Get Past the Facts: Local pastor publishes book
by The Press and Standard | August 10, 2018 5:00 am
Last Updated: August 8, 2018 at 10:32 am
The inspiration came to Eric Campbell one morning while he was out running.
It was 2011 and it had been a stressful year for Campbell. He was training for a marathon when the thought came to him “Get past the facts.”
“There are facts that come up in your life that you’ve just got to get past,” he said. In fact, he gave a sermon on the topic, started writing down notes and the idea for a book was born.
The path to publishing took a while. Although Campbell started writing in 2011, it wasn’t until October 2017 that he felt moved to get his work, “Get Past the Facts,” published. Shiela Keaise, children’s librarian at the Colleton County Memorial Library and owner of Martina Publishing, asked him to review her latest book. And that led to the inspiration to get his own work published.
“It’s not a big book. It’s a simple-read book. But I believe anybody who picks it up and reads it, it can have an impact on their lives if they open it up with an open mind,” Campbell said. “I believe the words are alive. Reading the book is like having a conversation with me on spiritual things. I believe that it will have an impact. I love Walterboro. I always wanted to have an impact on Walterboro.”
Born in Walterboro in 1974, Campbell is the son of Edith Gant Campbell and the late Modiah Kyre Campbell. He has two children who grew up here: Jessica, who will be a freshman at Wofford this fall, and Justin, who will move up to middle school this year. His ex-wife, Melissa, also lives here, as well as his sister, Uirica Bodison.
Campbell is pastor of Word for Life Ministry, a church he established because he “felt a strong desire to start a non-denominational, multi-cultural ministry. I saw that there was a gap between denominations and cultures. I believed it was an opportunity to bridge the gap between race and religion,” he said.
Deep down, he always knew he was called to be a minister. As a child, he always had questions for his Sunday school teacher. “My grandmother had a big family Bible in the front room, and I was always looking through it and asking a lot of questions,” he said. But he wasn’t ready to accept his calling until he turned 21, starting out in the prison ministry before getting his licenses through the A.M.E. and Baptist churches.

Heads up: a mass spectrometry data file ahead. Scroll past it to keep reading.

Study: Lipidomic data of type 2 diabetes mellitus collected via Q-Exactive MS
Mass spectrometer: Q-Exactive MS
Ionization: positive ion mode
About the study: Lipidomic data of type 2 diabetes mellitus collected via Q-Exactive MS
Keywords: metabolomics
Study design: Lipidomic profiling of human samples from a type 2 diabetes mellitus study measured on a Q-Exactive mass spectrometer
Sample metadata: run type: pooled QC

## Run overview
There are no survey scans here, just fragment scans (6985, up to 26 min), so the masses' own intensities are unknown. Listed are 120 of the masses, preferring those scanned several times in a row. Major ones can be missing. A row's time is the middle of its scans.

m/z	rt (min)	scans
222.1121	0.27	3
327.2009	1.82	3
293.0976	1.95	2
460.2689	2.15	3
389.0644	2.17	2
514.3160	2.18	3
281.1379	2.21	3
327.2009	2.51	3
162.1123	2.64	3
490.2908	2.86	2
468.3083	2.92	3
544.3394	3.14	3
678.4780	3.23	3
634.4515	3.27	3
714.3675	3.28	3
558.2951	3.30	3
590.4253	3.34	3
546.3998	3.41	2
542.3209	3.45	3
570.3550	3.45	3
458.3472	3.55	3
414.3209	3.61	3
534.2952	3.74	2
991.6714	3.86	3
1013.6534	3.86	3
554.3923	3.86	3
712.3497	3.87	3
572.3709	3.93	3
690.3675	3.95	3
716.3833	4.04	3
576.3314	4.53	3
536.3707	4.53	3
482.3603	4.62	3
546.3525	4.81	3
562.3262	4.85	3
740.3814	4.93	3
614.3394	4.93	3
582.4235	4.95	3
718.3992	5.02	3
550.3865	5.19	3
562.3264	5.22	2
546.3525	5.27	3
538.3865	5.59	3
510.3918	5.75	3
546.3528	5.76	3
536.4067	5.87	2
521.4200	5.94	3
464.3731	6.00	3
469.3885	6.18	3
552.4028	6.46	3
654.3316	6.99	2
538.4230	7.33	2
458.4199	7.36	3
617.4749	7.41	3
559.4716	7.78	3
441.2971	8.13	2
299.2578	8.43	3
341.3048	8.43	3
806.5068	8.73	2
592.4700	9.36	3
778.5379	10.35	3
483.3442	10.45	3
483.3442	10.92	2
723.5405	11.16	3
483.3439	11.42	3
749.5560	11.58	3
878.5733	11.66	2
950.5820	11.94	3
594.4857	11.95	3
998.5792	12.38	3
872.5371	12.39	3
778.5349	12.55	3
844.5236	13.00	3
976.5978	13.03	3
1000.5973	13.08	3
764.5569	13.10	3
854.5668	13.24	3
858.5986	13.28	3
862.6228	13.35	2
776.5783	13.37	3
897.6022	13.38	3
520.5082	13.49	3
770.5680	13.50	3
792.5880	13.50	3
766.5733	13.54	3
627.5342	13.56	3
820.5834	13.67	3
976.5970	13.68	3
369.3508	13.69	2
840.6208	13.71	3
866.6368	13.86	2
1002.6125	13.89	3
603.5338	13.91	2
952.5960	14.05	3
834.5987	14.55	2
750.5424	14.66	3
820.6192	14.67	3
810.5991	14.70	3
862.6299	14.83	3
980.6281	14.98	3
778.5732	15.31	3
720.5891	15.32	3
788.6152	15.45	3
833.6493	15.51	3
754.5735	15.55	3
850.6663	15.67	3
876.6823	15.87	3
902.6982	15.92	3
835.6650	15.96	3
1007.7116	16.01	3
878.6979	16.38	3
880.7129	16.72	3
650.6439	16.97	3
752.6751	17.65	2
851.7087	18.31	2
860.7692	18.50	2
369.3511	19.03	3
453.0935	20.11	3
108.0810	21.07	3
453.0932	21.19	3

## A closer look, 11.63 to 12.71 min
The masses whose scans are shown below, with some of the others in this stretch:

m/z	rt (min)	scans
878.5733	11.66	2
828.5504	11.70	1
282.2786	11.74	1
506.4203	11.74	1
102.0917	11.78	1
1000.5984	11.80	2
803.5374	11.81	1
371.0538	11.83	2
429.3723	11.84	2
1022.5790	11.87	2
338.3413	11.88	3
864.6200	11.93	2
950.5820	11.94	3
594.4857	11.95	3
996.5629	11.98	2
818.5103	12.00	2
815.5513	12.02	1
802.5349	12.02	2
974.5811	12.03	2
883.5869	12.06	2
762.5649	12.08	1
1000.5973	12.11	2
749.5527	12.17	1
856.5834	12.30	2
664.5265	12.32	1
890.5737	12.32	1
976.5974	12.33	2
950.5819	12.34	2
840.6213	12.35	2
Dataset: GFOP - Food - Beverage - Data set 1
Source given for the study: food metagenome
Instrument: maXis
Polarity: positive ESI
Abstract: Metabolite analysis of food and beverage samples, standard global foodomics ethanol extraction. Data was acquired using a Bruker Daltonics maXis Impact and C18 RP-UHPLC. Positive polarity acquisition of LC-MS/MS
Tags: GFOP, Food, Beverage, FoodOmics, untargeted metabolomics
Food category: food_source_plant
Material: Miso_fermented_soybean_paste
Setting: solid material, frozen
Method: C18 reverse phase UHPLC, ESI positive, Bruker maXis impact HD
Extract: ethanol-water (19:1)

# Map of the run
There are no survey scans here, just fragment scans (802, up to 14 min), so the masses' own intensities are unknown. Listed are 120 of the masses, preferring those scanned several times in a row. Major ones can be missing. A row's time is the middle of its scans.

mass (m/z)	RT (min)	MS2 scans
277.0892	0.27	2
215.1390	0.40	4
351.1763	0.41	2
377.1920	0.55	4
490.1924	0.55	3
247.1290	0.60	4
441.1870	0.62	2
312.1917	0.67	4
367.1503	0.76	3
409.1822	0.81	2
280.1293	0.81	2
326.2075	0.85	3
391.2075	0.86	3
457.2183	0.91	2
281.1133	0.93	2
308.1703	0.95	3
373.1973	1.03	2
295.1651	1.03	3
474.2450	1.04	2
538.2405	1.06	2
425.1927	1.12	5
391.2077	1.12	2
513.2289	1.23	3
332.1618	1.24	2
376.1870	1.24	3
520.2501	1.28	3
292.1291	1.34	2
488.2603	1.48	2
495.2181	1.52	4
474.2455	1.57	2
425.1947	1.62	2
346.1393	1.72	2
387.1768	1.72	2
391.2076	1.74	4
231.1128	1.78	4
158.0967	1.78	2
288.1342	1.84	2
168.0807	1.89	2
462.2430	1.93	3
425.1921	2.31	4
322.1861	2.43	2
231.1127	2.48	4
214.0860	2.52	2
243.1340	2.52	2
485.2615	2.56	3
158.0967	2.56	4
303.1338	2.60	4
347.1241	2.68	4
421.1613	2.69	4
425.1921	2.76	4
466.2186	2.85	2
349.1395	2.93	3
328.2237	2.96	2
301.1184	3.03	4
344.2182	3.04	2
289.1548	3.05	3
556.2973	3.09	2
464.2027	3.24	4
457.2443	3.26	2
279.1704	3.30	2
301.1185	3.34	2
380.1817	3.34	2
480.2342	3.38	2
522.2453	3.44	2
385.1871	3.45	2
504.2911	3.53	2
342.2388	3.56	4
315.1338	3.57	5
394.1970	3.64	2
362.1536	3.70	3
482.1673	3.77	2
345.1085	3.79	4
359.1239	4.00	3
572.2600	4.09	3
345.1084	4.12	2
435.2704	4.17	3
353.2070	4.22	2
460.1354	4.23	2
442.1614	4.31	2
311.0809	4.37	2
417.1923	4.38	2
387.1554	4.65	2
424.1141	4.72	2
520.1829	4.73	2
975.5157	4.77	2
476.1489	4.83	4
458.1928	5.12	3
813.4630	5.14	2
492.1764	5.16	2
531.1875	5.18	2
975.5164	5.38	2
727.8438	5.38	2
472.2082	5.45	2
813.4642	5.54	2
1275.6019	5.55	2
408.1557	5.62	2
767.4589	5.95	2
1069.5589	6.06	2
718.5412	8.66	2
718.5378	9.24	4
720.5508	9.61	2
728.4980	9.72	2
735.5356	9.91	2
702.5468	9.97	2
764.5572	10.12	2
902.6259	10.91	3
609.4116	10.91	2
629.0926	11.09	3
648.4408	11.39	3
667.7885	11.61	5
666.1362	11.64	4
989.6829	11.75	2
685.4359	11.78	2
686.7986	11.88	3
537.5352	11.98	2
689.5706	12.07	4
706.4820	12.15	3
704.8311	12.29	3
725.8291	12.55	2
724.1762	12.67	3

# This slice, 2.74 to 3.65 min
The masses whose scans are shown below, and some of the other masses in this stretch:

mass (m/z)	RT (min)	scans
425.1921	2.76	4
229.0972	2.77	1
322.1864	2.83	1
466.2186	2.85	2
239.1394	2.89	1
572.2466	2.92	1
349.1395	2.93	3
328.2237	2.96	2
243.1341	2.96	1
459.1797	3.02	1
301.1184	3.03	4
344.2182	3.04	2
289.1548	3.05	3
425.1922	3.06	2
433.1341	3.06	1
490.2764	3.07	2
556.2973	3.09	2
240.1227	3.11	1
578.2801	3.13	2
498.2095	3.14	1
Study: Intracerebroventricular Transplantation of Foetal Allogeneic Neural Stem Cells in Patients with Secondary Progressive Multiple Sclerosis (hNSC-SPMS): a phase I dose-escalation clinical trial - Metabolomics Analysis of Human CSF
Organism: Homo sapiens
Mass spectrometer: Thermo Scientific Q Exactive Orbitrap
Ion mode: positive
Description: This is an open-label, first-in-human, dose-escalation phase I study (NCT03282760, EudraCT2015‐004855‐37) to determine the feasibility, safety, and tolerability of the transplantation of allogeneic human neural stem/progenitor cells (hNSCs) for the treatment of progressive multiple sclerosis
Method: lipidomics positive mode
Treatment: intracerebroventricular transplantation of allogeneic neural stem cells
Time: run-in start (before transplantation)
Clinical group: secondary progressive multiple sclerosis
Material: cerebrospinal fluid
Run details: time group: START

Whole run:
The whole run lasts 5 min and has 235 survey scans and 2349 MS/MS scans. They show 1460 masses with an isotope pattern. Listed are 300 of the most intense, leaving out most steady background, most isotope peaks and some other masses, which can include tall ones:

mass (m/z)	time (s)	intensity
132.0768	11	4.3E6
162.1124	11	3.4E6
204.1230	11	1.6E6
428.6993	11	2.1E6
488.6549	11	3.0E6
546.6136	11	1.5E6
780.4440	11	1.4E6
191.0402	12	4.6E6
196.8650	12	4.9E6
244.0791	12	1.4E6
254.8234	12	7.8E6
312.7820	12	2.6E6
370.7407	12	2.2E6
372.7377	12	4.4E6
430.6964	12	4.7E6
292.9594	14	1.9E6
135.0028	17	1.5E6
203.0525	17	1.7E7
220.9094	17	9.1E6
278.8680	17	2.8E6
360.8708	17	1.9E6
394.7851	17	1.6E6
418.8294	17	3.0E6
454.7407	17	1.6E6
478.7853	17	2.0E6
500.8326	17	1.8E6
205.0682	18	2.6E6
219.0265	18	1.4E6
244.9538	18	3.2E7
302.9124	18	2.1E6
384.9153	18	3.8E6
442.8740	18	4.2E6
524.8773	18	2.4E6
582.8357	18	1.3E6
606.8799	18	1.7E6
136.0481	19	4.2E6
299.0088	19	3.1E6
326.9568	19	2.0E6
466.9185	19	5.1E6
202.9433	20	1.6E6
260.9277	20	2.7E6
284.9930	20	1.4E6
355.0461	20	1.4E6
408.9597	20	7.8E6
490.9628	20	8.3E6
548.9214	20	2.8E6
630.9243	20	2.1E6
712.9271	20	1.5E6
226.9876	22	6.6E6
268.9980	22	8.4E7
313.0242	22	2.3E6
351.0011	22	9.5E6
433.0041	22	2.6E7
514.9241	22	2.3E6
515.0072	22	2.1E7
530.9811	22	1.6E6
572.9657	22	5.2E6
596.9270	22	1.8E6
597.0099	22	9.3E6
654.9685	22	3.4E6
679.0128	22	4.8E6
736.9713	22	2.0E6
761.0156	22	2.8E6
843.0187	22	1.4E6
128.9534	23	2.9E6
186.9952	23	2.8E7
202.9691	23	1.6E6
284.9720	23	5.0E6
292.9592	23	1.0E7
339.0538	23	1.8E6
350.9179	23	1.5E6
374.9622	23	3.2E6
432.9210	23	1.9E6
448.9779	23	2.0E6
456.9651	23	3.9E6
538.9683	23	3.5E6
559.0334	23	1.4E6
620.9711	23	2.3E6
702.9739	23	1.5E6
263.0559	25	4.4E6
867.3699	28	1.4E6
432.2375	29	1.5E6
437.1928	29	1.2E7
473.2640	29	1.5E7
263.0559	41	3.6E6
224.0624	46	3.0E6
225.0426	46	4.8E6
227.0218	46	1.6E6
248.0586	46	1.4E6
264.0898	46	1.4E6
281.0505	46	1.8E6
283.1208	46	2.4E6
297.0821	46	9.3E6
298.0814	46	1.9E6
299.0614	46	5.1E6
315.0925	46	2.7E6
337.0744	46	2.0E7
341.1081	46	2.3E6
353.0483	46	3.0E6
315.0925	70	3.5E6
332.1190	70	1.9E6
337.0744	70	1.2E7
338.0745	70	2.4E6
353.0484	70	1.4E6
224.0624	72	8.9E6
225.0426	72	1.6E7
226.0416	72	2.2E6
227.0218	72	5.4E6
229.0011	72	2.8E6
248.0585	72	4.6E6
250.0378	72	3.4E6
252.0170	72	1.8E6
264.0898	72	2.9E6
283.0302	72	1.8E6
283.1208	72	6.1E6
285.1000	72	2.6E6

But he always felt he was called outside a denomination. “A lot of people have a relationship with religion, but no relationship with God,” he said. “Jesus said ‘With your mouth, you honor me. But your hearts are so far from me.’ He was saying that they have the doctrine of man down pat, but no relationship with God. And those people are very judgmental, very condemning, very divisive. That’s religion.
“I’m a firm believe of making it simple: you’re either a believer or an unbeliever. There’s no in-between,” he said. “Baptist, Methodist, Episcopal — that’s all irrelevant. What matters is do you believe Jesus Christ is the son of the living God and did God raise Him from the dead? That’s our faith. That’s our Christianity.”
“Interpretation and revelation about the word of God is based on where someone is in their spiritual level of maturity. People are always going to have different opinions when it comes to the Bible. And that’s fine. It’s based on where you are in your personal and spiritual development. Everyone should respect someone else’s beliefs.”
That’s something Campbell hopes his book will get across by reaching people at many levels of spiritual maturity. The book tells stories about his personal life experiences at different spiritual levels and how they relate to the Scriptures.
As an author, pastor, real estate investor and agent and community hospice liaison, Campbell said, “At the end of the day, everything I do is all people-oriented. Just another level of ministry. I’m helping people who want help.”
And he thinks his book will give some of that help back to area residents. “I want them to read it. I think it will help a lot of people,” he said.
His hard-bound book is available on Amazon, Barnes and Noble, and Books-A-Million. He is in the process of ordering more copies and hopes to have a book-signing in September in Walterboro.